Assassin’s Creed: Brotherhood (360)

In many ways, this is just Assassin’s Creed II. The fighting is the same. The moves, the same. The basic assassination techniques, the same. You still have towers to scale, and tombs to raid, and armour to upgrade and paintings to collect. There are still treasure chests left randomly across the map and guards on rooftops who tell you to get down. Even the doctors still go on about lead-based cures for things and how a weekly bleeding is good for you and prevention is the best cure, and bystanders wonder about my wall clambering being illegal or not and commenting that they should do something to stay in shape.

Yet, it’s also very different. For starters, there’s the whole Assassin’s Guild thing. You “save” people from nasty guards, and they pledge to follow you. They then become your apprentices – so you can use them in battle, trigger them like a smart bomb to blanket the guards with arrows, or send them off on missions in far off exotic locations to rough up traders, protect nobelmen, or steal stuff from Templars. Then, like it’s an RPG or something, they gain XP and level up to become more proficient and can take on harder missions. Not that you take part in these missions – they’re all done in the background and you just see the spoils at the end. Strangely, it feels like playing Championship Manager or something, and I am somehow addicted to this part of the game.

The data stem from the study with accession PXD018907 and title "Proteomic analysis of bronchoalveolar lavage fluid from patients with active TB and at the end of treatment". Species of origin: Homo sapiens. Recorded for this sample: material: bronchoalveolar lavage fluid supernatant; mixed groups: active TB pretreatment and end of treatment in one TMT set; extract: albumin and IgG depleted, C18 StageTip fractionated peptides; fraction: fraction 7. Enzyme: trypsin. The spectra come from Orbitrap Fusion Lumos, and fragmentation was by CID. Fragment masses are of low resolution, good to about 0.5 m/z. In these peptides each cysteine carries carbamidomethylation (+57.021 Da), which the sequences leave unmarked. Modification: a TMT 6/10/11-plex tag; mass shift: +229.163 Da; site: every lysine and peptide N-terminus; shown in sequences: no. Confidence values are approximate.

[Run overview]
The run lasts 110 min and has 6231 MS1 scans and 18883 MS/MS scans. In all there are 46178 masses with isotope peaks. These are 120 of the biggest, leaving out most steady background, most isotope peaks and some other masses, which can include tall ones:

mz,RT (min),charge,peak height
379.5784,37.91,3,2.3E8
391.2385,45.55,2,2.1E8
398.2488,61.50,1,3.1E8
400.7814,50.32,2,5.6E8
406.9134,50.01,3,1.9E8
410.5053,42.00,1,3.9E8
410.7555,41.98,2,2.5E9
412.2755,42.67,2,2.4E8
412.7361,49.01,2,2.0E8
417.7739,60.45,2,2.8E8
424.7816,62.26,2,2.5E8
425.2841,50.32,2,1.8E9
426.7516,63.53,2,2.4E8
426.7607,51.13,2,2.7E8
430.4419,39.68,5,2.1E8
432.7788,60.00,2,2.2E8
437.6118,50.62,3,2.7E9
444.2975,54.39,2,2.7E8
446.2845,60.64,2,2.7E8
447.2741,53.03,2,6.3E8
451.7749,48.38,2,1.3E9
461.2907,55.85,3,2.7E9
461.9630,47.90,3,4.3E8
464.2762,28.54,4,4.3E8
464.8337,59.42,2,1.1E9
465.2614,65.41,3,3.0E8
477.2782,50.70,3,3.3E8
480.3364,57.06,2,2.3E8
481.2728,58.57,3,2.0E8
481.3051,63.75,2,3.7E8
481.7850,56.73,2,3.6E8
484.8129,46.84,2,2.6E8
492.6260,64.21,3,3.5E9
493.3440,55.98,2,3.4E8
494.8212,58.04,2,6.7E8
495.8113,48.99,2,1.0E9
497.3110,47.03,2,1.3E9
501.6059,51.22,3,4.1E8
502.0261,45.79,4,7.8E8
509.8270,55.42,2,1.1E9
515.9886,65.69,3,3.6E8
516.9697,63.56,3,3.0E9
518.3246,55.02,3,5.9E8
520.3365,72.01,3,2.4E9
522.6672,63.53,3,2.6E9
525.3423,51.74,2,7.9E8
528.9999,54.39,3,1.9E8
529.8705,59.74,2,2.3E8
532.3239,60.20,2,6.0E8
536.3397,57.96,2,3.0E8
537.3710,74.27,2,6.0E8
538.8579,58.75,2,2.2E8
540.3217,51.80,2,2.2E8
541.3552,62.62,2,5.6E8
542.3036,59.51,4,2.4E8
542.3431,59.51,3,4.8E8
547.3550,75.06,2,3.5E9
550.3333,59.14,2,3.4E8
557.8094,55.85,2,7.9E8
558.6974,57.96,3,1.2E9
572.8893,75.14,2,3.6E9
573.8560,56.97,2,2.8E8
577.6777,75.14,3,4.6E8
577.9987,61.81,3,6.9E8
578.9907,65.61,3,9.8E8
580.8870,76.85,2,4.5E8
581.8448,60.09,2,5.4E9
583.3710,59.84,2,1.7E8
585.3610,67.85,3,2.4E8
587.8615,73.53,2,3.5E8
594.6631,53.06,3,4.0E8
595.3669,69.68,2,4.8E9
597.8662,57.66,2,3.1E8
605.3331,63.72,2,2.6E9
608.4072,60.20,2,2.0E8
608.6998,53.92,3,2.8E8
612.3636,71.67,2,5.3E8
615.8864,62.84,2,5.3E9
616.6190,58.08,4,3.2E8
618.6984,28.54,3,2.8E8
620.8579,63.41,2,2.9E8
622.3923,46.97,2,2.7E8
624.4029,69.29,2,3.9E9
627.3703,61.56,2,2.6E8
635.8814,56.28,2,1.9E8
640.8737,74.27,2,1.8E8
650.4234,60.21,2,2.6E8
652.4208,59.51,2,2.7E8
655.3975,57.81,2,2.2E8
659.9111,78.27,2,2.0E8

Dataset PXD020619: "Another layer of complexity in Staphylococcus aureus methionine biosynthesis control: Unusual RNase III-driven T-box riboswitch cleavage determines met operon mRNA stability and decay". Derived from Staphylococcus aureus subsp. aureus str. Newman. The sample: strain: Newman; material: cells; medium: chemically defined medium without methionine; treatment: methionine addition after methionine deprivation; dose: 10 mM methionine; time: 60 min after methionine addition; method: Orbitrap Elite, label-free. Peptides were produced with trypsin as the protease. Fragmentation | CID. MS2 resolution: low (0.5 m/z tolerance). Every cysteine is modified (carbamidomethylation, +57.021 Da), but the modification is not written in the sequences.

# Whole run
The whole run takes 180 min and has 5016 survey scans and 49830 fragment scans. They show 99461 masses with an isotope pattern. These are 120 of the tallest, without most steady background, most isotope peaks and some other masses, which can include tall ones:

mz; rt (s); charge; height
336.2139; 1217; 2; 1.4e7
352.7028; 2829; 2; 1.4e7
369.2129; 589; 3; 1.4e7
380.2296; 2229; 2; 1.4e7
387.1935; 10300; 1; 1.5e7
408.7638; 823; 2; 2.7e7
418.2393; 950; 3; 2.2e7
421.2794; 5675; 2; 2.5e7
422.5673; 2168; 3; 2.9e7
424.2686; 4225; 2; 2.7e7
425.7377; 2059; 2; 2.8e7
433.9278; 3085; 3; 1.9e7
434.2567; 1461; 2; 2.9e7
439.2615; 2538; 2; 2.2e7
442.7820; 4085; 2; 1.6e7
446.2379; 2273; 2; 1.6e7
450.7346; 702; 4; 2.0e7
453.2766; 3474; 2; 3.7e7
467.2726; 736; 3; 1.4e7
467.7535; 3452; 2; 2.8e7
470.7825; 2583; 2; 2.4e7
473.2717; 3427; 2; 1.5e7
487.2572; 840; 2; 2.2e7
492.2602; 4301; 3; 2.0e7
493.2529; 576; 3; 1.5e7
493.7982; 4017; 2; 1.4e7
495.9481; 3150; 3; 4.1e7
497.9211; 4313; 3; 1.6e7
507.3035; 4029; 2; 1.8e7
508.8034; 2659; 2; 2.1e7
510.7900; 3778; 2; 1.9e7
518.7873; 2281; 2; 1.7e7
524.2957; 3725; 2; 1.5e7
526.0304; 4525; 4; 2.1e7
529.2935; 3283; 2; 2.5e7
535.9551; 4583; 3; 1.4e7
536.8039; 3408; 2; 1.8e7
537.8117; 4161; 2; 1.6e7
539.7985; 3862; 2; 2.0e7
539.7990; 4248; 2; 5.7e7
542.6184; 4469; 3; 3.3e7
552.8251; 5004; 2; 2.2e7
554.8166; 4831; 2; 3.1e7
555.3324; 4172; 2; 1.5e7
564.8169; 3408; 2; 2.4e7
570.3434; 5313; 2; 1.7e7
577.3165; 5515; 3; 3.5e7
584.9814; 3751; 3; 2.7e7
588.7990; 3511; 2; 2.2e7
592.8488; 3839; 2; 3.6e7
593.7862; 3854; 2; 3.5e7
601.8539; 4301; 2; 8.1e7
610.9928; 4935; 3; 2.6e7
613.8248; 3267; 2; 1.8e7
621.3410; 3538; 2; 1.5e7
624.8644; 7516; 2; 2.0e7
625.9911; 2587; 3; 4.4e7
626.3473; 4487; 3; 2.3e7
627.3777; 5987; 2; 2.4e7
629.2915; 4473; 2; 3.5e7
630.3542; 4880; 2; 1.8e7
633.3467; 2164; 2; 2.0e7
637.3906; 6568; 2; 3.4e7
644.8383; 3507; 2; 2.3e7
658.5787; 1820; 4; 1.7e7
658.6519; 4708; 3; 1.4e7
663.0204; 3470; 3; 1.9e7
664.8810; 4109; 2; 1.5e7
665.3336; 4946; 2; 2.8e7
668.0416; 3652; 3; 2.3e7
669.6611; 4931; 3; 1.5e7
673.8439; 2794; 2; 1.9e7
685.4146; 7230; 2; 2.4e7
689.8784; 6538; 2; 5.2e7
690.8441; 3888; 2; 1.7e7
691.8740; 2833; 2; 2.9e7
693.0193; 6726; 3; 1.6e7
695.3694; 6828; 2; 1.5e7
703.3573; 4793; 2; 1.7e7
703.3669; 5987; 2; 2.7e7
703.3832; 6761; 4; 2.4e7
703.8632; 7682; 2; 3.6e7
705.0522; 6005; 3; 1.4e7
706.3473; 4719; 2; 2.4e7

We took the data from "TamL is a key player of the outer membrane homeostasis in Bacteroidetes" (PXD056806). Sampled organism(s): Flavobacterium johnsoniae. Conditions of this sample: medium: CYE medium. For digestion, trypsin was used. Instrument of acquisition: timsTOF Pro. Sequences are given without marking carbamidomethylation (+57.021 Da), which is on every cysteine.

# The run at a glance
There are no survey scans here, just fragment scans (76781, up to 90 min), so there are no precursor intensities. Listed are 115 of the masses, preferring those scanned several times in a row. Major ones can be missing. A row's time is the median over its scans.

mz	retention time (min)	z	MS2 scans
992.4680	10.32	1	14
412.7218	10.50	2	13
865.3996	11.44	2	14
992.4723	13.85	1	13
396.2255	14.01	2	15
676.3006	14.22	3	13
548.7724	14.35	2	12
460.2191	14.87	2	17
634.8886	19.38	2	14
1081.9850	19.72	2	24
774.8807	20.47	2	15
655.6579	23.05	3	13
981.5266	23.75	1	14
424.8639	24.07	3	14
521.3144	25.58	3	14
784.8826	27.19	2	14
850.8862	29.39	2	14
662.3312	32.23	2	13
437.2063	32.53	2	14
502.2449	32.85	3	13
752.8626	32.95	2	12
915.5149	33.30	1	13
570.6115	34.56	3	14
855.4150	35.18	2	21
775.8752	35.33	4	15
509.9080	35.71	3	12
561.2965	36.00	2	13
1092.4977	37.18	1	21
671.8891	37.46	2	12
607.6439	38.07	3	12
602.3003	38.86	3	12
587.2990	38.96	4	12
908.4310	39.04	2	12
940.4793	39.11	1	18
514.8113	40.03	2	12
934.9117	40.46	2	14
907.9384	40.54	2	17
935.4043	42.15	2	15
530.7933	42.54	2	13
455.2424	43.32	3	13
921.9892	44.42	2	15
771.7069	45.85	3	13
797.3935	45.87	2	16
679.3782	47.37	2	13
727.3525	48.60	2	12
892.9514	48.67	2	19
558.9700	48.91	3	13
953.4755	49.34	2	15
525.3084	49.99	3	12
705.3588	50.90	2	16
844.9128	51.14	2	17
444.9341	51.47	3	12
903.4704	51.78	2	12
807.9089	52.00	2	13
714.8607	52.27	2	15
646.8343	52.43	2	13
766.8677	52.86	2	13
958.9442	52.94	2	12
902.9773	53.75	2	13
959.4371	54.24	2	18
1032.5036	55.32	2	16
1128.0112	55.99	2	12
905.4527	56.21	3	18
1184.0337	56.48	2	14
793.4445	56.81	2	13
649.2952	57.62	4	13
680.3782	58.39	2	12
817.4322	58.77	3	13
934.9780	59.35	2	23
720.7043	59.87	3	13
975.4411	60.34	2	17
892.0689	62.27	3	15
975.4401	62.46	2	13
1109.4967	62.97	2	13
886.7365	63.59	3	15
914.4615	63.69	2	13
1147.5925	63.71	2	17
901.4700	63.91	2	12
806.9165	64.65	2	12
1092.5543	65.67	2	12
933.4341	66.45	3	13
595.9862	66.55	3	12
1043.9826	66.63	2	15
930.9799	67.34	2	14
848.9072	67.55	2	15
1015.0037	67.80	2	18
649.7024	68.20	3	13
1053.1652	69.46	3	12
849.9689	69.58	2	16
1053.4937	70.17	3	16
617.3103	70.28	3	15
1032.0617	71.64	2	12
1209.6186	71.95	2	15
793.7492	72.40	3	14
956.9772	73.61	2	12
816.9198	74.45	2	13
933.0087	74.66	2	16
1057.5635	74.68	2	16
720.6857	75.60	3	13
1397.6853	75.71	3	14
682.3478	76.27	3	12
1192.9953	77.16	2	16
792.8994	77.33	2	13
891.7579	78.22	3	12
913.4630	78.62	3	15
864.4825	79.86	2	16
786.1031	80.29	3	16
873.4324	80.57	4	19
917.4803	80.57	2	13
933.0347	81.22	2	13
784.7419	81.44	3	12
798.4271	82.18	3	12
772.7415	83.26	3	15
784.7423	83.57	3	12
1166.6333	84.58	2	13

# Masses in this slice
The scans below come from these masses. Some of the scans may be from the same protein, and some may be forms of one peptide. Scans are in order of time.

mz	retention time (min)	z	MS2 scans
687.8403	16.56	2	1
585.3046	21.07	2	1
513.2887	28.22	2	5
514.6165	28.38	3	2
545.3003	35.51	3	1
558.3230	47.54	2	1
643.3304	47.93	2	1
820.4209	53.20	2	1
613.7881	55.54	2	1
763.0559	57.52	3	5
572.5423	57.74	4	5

Another change is the way you can upgrade and rebuild parts of Rome. OK, so you did the same in Monteriggioni in the previous game, but here it’s essential. You can’t shop without opening shops to shop in. You can’t get at your earned cash from the bank without building a bank. And more than once I’ve been in the situation where I need money, have loads in the bank, but there’s no bank nearby except for ones I’ve not yet restored and I don’t have the money to pay to do that. Gnngh!

Perhaps more important a change to all of these is the introduction of the Borgia Towers. Whereas in ACII you could just climb to high places and synchronise in order to get the map for an area, most of these high places are now protected Borgia towers. Anything in the same region as a tower is under Borgia control, and you’re prevented from renovating buildings nearby until the tower is destroyed. To do that, you have to find and kill the captain of the tower, who is usually hidden or protected. If he sees you, he’ll run – and fail to catch him and you’ve missed your chance until the next guard shift change when you have to try again. Kill him, and you can scale the tower and torch it, releasing the region of it’s Borgia influence and opening it up to rebuilding and stuff. I hated this at first, but now I’m really enjoying the tower parts of the game.

In terms of how far into the game I am, I’ve just assassinated the French captain bloke. It’s maybe a third of the way into the game, I think, but I’ve spent so much time on side things (like the towers) that I would have completed it by now otherwise!

Really enjoying it, although perhaps not quite as much as the last game. I’m not sure yet…

Leave a Reply

This site uses Akismet to reduce spam. Learn how your comment data is processed.